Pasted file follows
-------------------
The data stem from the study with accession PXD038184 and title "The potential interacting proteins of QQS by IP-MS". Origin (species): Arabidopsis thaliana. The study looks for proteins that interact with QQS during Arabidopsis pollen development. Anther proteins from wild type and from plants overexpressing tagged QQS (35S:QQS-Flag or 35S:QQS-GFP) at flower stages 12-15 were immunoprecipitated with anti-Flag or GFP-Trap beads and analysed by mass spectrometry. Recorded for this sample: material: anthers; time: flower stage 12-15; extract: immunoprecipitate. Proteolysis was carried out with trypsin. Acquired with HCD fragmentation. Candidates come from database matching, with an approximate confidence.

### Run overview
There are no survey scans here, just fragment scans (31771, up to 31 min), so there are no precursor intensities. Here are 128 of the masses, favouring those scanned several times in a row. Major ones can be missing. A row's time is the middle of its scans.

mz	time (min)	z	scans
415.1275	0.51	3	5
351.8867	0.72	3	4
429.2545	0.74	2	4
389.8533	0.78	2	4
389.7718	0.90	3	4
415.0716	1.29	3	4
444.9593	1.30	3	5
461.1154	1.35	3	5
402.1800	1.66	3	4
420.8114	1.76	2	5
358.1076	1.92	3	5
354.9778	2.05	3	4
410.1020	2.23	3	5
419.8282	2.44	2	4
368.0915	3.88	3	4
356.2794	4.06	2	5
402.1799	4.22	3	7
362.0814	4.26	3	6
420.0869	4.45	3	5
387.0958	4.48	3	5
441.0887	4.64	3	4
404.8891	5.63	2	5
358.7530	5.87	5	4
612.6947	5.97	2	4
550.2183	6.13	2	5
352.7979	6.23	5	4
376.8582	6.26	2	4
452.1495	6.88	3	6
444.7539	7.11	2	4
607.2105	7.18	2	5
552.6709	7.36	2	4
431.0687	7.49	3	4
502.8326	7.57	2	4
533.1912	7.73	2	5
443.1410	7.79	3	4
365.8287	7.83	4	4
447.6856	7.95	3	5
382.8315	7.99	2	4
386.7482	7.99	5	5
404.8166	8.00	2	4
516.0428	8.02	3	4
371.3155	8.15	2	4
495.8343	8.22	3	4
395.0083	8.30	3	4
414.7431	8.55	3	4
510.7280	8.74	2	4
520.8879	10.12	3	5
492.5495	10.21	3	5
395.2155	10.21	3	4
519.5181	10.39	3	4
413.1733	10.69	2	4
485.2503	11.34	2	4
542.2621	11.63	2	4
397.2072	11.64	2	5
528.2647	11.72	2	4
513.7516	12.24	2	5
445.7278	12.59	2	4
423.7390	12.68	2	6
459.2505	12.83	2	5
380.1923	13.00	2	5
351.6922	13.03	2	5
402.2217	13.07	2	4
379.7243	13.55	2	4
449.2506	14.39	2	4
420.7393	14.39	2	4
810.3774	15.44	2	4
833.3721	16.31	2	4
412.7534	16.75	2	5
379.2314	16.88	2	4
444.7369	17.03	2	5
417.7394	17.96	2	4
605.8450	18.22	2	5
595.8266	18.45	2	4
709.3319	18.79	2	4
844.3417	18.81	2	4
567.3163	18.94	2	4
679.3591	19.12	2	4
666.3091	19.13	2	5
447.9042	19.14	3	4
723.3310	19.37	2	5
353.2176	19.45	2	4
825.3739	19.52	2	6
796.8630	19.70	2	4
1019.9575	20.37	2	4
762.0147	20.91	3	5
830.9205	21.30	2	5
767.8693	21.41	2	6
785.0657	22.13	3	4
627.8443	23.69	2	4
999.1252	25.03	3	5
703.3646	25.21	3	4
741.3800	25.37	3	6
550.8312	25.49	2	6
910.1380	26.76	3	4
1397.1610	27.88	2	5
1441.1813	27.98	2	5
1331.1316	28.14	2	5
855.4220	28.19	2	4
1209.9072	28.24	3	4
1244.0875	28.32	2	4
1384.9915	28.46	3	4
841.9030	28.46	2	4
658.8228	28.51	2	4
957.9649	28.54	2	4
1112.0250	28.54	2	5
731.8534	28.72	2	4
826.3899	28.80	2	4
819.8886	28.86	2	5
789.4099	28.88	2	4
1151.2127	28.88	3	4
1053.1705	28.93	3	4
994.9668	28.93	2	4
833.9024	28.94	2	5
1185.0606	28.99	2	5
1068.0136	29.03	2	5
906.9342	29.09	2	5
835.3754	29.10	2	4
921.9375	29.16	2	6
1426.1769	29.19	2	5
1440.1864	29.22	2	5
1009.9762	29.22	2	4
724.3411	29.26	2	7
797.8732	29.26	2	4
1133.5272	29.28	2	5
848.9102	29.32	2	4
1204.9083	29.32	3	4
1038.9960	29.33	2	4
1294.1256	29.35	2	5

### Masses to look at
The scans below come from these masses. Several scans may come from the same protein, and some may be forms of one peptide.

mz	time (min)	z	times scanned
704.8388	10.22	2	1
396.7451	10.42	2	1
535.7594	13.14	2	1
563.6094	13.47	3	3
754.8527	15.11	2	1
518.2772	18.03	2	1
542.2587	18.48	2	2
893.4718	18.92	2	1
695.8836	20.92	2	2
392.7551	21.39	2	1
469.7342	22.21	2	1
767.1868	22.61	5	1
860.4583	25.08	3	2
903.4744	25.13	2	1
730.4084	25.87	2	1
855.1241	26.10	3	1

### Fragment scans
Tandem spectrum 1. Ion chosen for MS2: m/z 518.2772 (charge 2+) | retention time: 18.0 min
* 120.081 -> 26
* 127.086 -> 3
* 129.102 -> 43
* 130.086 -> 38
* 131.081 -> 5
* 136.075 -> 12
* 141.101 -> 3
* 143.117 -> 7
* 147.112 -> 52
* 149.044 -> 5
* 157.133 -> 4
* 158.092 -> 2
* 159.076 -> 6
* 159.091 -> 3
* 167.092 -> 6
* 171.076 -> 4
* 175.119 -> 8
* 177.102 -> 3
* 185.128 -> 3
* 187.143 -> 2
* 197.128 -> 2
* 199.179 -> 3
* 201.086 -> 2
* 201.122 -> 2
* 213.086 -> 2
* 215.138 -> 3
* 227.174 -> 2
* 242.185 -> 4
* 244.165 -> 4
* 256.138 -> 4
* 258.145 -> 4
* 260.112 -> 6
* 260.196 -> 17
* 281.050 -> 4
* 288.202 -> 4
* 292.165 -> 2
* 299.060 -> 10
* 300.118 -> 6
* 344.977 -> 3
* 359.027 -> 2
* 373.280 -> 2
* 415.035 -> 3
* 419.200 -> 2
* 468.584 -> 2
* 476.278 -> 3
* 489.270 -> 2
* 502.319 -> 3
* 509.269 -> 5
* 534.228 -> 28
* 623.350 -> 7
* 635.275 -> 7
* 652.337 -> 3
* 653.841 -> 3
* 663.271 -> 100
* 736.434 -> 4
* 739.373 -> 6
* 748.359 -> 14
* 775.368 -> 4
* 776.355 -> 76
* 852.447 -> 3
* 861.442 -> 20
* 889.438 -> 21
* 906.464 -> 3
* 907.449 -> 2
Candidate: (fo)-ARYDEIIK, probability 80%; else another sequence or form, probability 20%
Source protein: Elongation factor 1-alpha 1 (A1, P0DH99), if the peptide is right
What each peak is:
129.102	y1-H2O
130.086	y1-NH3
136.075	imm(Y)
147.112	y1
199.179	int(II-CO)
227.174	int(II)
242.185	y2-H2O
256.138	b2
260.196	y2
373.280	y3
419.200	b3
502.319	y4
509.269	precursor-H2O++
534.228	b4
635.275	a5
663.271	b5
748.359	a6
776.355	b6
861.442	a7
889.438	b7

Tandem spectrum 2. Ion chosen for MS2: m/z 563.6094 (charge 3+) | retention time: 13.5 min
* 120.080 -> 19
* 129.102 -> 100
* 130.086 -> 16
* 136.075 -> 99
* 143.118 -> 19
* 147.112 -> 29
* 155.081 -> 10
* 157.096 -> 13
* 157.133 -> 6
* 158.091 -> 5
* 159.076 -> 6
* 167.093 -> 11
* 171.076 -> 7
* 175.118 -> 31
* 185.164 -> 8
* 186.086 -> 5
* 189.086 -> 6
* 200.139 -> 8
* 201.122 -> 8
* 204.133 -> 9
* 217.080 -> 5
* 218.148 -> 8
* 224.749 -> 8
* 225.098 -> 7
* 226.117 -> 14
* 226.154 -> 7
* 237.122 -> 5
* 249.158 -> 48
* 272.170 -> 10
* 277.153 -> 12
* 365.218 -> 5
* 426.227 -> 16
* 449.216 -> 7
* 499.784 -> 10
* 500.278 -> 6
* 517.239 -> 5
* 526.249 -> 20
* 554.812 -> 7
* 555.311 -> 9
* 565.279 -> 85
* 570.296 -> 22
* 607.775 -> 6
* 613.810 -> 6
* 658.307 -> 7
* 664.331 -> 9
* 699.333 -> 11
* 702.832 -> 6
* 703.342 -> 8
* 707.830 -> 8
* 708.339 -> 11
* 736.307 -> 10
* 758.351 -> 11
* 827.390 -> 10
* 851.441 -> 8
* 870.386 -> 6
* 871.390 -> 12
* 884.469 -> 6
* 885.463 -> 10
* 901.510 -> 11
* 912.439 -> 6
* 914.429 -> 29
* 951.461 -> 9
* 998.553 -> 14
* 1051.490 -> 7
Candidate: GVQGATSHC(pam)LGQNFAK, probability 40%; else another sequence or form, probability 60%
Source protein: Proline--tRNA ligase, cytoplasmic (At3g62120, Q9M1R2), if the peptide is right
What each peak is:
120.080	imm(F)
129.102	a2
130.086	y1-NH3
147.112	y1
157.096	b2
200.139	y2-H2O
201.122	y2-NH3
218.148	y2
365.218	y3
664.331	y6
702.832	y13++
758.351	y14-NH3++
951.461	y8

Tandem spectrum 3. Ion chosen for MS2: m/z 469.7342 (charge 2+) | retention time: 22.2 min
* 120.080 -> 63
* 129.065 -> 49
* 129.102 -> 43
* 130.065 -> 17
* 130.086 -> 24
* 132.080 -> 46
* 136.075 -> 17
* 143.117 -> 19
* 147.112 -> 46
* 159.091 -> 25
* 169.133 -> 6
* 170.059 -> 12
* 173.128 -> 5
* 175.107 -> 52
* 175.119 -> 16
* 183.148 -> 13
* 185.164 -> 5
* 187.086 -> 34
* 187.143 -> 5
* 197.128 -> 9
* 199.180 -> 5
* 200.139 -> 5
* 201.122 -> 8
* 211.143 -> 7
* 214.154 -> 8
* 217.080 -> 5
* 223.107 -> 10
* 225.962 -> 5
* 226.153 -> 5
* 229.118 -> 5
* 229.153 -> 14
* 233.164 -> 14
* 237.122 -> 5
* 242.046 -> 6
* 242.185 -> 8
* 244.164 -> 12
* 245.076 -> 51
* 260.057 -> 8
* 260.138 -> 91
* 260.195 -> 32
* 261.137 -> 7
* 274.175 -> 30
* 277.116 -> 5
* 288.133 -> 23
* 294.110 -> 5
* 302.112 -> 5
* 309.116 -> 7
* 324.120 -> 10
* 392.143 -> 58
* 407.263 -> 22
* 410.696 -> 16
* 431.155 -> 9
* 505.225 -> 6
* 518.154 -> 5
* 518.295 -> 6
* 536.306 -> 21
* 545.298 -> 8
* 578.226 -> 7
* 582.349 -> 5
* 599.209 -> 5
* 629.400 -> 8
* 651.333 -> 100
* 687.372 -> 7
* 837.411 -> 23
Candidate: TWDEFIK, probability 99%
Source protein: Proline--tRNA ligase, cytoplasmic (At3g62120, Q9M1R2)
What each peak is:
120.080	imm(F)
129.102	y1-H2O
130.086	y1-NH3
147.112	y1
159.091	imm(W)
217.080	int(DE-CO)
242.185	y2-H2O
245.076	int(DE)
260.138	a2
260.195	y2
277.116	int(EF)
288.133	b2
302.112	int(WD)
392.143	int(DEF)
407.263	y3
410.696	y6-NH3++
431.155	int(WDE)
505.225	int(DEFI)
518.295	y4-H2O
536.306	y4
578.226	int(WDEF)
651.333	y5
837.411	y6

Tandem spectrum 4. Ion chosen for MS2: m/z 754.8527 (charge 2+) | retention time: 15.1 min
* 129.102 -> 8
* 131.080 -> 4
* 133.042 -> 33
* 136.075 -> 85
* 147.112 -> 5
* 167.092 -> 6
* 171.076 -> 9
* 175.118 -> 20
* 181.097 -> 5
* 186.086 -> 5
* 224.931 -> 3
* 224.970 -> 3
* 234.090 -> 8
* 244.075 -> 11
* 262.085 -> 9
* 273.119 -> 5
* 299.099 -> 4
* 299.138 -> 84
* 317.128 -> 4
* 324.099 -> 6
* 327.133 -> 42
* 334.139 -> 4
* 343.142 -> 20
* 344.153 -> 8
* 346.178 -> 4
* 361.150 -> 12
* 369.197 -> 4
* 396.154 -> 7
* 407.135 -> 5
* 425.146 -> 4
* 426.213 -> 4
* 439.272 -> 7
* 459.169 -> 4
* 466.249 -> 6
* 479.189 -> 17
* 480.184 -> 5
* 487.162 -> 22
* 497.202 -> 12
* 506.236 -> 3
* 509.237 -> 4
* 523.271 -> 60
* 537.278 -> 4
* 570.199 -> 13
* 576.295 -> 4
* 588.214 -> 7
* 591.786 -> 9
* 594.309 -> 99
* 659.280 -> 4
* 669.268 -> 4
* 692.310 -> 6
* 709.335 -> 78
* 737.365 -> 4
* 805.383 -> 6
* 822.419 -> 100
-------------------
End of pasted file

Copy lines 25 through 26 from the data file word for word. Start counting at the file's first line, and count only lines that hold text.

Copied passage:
441.0887	4.64	3	4
404.8891	5.63	2	5